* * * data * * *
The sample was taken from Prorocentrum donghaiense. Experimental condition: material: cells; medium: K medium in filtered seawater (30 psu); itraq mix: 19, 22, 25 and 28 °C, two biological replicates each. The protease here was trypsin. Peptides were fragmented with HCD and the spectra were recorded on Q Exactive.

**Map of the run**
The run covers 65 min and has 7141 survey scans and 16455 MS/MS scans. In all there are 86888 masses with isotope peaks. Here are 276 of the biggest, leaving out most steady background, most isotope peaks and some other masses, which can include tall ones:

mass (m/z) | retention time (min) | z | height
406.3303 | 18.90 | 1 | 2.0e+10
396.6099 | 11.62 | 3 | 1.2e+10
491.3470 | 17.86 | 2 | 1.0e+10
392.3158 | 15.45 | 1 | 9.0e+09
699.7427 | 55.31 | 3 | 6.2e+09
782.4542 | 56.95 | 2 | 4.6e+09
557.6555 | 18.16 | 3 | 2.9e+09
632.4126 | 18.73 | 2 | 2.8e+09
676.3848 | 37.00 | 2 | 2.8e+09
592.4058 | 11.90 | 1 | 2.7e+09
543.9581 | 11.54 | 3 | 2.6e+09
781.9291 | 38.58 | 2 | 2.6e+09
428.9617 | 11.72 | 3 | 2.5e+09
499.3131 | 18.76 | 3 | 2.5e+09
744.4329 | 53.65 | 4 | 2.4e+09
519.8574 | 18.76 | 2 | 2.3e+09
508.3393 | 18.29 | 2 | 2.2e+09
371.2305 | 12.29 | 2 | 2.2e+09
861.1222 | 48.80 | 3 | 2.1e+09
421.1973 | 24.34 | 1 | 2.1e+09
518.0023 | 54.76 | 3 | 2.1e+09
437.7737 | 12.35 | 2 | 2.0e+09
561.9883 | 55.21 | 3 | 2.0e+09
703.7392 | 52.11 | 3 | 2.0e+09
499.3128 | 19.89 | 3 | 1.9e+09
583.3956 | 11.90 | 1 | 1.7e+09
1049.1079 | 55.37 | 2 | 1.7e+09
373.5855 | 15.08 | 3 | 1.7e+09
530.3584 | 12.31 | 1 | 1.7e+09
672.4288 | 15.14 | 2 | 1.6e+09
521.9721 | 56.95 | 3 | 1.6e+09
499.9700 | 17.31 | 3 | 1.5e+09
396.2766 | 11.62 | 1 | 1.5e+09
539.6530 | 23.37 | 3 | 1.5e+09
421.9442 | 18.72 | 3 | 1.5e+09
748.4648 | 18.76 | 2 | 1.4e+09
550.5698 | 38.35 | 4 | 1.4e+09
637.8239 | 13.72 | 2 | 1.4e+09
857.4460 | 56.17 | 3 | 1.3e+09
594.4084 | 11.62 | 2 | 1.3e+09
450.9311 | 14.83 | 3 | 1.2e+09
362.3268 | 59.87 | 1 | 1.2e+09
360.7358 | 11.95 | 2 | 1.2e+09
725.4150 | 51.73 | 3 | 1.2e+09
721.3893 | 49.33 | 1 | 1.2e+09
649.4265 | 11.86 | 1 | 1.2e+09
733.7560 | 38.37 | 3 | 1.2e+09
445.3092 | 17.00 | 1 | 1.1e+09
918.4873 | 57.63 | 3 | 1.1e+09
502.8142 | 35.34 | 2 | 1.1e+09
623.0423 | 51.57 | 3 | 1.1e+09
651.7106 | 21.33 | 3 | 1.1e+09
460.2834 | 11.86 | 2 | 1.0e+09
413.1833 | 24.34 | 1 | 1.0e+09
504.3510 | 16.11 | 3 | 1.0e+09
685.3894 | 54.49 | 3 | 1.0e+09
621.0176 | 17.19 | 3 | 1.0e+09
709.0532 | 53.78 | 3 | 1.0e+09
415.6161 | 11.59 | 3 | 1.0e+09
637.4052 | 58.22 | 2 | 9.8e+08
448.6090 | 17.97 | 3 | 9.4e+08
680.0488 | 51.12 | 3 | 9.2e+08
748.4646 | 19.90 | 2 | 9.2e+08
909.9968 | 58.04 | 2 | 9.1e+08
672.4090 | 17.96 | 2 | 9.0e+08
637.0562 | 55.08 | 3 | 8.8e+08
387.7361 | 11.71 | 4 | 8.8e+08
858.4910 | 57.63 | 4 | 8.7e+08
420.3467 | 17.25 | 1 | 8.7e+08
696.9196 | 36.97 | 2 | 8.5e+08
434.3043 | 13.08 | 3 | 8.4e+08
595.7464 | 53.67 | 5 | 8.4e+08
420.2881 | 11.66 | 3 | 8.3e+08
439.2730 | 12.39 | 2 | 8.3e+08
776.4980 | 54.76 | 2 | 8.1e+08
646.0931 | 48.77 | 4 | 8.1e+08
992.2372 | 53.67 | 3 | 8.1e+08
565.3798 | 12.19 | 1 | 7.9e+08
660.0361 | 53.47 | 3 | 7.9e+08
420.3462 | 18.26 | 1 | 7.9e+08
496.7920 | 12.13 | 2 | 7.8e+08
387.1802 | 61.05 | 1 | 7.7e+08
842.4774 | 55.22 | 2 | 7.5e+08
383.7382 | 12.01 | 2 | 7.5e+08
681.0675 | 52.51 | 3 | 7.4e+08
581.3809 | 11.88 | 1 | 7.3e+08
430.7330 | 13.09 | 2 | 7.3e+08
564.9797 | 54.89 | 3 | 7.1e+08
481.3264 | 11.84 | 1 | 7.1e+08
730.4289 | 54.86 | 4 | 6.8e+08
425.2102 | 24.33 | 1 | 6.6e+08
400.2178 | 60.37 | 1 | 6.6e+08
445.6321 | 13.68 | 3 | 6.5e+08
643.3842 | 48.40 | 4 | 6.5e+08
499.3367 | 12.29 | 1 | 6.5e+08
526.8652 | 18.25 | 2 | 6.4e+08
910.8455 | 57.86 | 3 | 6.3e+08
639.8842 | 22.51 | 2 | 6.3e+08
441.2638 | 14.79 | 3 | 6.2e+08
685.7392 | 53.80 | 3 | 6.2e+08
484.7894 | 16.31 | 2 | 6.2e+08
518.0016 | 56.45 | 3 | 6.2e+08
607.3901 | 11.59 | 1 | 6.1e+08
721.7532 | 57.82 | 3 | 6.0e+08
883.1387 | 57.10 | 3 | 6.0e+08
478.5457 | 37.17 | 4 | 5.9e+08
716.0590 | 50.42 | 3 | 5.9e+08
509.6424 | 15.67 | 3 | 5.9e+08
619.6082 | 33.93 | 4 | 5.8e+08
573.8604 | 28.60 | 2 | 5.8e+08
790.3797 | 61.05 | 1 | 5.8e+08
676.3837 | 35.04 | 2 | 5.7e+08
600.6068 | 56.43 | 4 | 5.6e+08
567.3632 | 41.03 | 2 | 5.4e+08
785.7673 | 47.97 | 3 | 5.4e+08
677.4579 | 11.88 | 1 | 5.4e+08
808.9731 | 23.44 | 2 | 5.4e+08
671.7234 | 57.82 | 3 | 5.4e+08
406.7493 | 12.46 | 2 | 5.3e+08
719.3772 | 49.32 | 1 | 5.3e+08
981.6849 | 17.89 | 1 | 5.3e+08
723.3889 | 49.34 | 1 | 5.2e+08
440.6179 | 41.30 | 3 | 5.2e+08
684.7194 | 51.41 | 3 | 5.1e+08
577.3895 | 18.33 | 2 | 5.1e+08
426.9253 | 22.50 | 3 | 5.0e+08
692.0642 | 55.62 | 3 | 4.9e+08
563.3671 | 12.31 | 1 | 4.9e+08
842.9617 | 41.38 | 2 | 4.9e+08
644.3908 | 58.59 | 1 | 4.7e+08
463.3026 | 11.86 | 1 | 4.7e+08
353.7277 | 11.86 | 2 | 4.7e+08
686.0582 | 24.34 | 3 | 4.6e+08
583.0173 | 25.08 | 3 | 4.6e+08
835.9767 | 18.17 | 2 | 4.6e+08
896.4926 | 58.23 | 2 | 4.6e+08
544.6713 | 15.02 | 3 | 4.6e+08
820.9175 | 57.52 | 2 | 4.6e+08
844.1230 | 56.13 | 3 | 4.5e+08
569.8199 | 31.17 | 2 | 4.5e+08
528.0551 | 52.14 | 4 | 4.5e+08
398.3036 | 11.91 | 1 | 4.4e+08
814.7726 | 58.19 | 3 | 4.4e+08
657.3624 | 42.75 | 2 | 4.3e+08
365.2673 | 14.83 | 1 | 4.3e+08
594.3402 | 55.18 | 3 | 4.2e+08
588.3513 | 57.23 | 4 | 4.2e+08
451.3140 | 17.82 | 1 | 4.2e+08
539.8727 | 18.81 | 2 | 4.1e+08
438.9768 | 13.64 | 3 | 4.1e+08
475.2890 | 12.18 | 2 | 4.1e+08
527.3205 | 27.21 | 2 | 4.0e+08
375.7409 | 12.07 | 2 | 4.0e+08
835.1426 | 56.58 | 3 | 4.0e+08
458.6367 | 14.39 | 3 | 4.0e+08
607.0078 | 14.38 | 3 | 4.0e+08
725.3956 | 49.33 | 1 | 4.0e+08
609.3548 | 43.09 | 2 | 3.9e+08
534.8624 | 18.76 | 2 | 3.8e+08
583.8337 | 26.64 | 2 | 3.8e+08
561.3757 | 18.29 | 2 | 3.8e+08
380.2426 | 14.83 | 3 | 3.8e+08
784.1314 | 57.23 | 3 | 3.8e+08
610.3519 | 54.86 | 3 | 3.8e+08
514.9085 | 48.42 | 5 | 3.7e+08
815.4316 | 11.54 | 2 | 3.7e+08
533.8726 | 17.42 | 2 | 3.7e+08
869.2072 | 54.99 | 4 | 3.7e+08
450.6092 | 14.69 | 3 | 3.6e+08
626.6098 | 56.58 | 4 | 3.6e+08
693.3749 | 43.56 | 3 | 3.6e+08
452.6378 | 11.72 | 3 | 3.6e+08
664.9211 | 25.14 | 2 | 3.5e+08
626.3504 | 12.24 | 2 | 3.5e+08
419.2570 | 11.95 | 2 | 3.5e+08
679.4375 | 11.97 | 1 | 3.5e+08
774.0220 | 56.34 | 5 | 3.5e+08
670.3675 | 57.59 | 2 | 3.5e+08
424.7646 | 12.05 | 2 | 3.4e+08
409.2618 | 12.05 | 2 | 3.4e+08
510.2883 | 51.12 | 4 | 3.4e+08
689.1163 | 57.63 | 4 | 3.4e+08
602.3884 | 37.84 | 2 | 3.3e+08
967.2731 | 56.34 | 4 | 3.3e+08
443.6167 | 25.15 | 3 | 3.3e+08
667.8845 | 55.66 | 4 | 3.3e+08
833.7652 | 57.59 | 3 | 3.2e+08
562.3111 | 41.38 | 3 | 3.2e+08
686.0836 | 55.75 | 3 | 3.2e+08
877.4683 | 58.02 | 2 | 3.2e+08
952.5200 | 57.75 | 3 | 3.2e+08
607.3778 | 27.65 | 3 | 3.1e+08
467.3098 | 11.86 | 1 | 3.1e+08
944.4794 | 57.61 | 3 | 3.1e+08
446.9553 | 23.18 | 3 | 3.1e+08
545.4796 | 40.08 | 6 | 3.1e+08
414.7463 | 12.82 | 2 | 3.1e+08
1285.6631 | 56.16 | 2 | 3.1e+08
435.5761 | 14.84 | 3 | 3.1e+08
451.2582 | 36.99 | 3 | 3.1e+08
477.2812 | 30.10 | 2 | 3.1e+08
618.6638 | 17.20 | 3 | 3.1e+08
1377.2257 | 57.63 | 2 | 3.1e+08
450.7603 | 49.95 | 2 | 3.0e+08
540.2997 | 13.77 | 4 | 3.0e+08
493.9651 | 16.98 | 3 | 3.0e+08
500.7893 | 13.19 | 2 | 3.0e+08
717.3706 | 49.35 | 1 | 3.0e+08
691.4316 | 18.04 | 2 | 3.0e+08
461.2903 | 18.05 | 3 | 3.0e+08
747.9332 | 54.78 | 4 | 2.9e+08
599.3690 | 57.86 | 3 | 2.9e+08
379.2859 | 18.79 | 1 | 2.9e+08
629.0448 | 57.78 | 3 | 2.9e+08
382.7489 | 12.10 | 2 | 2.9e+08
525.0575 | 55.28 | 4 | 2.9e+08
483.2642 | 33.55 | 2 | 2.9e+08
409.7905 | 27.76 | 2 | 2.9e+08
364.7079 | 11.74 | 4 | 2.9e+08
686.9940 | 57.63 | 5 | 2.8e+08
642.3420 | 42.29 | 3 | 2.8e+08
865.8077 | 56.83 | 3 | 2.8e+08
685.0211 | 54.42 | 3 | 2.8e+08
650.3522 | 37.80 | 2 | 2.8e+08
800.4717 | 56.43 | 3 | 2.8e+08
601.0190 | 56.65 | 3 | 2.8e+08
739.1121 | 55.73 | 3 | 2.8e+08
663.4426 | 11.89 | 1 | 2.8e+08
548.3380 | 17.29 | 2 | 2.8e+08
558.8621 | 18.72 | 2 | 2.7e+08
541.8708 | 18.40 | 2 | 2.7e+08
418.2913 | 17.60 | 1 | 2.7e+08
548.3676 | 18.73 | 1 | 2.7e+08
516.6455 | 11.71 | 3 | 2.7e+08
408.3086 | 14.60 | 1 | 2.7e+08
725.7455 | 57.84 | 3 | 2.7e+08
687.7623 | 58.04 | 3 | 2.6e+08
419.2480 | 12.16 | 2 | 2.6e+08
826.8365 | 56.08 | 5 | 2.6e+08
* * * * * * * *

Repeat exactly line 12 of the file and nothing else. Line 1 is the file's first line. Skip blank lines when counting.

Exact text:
632.4126 | 18.73 | 2 | 2.8e+09